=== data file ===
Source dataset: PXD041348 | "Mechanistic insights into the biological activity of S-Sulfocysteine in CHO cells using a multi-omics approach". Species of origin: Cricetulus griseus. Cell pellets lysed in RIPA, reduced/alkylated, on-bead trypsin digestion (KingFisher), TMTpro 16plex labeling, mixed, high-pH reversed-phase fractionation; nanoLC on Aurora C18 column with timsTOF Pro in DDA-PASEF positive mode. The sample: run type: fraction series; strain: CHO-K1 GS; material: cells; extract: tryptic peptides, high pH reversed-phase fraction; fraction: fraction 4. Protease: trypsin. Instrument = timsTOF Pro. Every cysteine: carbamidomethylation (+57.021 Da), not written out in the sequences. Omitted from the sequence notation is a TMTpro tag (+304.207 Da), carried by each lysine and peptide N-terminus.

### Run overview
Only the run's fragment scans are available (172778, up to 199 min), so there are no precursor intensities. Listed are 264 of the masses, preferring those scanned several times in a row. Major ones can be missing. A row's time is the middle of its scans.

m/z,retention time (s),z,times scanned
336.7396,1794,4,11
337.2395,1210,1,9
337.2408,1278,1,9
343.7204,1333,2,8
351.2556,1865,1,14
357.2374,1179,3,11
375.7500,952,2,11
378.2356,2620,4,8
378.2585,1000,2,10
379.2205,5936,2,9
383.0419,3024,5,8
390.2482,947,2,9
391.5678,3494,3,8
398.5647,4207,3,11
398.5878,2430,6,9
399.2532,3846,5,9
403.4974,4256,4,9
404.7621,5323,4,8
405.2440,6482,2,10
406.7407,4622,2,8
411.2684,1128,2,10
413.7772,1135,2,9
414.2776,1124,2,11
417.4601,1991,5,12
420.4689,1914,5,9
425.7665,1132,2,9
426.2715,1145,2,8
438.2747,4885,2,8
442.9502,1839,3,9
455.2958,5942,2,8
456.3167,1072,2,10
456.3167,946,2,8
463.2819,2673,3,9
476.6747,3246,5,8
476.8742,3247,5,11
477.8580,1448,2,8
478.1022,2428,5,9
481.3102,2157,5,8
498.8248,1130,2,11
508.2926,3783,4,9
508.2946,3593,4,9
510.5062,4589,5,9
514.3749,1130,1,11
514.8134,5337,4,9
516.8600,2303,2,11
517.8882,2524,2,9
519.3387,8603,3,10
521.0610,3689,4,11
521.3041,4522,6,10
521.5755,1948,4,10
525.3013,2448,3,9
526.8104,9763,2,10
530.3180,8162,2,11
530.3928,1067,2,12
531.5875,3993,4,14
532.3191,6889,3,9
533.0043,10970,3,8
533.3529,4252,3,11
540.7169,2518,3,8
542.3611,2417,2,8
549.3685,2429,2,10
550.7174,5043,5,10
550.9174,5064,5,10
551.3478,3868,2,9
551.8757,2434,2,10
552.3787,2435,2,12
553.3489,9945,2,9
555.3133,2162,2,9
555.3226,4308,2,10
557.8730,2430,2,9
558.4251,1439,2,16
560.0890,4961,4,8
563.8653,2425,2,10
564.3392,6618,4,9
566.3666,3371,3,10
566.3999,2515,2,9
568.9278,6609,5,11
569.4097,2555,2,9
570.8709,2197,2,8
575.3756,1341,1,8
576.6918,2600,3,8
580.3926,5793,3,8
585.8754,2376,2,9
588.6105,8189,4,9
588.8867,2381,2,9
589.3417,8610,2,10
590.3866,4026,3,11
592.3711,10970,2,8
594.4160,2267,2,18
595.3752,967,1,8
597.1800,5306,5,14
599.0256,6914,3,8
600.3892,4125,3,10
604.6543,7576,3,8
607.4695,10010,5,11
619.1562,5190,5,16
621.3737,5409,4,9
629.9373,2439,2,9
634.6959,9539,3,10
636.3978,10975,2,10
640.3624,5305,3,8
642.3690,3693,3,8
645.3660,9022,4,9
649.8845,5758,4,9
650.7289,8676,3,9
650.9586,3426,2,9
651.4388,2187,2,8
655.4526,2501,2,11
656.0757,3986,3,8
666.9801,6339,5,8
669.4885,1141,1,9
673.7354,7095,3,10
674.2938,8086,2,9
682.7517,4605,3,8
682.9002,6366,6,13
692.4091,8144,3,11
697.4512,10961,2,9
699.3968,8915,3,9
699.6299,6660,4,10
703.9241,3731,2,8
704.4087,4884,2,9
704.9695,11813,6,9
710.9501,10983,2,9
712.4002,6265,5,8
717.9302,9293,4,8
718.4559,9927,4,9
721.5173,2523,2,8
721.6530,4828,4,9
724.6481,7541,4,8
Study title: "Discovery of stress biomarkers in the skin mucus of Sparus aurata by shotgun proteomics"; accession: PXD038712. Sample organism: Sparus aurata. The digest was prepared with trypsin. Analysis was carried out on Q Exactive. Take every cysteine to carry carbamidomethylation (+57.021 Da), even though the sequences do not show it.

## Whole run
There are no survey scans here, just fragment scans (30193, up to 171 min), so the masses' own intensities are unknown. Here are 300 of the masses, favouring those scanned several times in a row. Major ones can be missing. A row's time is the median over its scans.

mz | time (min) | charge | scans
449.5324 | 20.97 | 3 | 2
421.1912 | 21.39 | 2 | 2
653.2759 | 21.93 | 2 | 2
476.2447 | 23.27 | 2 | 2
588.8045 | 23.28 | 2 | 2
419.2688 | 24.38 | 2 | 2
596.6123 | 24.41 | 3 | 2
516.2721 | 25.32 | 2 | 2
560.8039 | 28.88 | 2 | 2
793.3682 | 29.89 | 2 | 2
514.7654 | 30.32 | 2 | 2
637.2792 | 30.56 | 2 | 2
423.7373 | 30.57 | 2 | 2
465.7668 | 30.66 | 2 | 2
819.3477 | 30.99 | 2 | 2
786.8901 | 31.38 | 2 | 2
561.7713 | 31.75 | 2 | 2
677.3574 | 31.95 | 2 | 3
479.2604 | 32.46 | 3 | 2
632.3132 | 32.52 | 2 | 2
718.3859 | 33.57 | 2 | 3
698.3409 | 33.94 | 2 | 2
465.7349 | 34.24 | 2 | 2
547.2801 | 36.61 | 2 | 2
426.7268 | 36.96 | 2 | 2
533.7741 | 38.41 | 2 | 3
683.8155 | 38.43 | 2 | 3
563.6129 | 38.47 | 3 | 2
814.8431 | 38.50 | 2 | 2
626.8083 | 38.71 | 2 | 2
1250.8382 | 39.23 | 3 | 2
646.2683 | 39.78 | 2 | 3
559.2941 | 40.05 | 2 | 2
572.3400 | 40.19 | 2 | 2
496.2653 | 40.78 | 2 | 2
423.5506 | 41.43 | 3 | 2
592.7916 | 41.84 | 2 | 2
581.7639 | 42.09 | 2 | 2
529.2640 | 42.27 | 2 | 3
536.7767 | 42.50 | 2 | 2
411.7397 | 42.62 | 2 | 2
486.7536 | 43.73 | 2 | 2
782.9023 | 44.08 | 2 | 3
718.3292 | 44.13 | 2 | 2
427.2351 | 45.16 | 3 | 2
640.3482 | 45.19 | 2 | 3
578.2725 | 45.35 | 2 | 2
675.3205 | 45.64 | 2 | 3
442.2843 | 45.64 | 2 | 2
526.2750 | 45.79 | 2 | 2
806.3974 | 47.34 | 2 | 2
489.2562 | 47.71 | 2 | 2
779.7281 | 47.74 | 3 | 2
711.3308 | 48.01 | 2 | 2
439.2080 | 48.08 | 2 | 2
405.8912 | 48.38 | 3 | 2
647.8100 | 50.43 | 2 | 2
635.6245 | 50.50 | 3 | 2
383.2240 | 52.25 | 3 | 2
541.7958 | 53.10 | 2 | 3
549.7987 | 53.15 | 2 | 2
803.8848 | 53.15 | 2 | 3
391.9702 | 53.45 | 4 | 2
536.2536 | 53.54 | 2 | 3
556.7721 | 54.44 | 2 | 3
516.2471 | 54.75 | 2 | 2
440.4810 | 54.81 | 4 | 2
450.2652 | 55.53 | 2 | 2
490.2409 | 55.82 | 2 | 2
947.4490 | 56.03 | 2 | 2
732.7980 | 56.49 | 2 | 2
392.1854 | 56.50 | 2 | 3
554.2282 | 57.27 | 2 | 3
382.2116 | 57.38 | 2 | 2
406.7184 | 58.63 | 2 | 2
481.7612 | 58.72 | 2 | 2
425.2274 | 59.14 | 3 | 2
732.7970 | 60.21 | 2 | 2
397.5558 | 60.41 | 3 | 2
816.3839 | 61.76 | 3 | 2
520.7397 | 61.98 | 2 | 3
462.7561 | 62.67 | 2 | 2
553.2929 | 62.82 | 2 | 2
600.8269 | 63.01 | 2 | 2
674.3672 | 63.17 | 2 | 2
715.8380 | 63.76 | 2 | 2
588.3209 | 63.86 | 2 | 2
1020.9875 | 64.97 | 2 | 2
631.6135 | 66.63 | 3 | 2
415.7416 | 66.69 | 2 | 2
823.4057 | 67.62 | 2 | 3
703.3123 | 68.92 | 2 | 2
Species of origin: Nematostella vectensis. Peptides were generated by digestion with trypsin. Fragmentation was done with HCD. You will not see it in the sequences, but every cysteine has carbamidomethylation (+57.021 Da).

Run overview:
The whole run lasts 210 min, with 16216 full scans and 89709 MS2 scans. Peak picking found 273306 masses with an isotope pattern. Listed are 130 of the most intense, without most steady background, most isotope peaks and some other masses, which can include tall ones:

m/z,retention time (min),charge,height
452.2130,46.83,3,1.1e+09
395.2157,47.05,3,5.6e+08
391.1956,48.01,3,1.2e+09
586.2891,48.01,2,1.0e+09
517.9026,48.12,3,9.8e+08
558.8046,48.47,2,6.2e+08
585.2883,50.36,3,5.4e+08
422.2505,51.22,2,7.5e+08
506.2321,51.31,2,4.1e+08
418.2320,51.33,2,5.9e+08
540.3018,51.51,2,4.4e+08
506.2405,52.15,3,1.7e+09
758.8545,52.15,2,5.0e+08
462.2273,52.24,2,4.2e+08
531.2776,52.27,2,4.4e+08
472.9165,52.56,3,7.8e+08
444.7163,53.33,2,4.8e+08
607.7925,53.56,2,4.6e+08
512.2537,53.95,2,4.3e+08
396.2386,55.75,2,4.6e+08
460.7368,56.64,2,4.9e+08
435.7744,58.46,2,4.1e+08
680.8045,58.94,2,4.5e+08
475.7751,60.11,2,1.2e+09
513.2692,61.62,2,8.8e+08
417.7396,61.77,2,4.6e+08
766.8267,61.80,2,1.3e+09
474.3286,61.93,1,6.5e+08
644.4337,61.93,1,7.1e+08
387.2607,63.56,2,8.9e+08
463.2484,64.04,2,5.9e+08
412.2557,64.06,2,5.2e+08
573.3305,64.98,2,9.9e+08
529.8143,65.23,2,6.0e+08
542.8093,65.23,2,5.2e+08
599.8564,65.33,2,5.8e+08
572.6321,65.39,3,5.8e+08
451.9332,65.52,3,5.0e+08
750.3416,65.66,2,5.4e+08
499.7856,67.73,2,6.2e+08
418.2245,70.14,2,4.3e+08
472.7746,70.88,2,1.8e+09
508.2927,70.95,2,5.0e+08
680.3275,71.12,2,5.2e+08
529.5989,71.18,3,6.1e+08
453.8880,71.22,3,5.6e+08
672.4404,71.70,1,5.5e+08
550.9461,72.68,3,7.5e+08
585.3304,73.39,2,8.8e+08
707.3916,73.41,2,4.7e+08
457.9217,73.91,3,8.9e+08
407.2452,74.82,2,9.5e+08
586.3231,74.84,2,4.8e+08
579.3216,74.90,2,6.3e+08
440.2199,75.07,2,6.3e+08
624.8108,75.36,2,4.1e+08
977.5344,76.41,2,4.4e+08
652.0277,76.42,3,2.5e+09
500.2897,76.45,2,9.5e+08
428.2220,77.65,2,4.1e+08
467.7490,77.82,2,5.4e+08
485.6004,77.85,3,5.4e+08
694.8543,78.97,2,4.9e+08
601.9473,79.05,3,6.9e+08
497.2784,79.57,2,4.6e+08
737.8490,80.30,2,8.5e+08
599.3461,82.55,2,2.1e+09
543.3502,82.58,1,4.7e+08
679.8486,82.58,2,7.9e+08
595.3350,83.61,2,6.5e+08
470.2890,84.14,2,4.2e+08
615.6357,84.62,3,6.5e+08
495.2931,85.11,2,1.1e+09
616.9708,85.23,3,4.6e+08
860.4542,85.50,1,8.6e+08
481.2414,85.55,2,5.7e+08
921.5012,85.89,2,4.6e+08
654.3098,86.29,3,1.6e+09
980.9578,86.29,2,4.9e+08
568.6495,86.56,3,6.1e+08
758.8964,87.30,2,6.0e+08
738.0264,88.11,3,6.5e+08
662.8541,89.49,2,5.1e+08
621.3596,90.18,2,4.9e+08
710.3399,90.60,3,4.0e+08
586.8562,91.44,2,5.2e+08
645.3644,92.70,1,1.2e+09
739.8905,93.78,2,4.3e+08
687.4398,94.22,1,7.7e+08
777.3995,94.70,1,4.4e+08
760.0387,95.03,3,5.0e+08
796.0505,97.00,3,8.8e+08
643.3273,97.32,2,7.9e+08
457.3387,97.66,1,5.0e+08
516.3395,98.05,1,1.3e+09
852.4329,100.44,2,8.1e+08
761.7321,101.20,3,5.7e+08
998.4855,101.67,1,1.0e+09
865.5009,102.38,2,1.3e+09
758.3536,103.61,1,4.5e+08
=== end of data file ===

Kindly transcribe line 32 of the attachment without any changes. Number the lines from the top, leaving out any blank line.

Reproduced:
438.2747,4885,2,8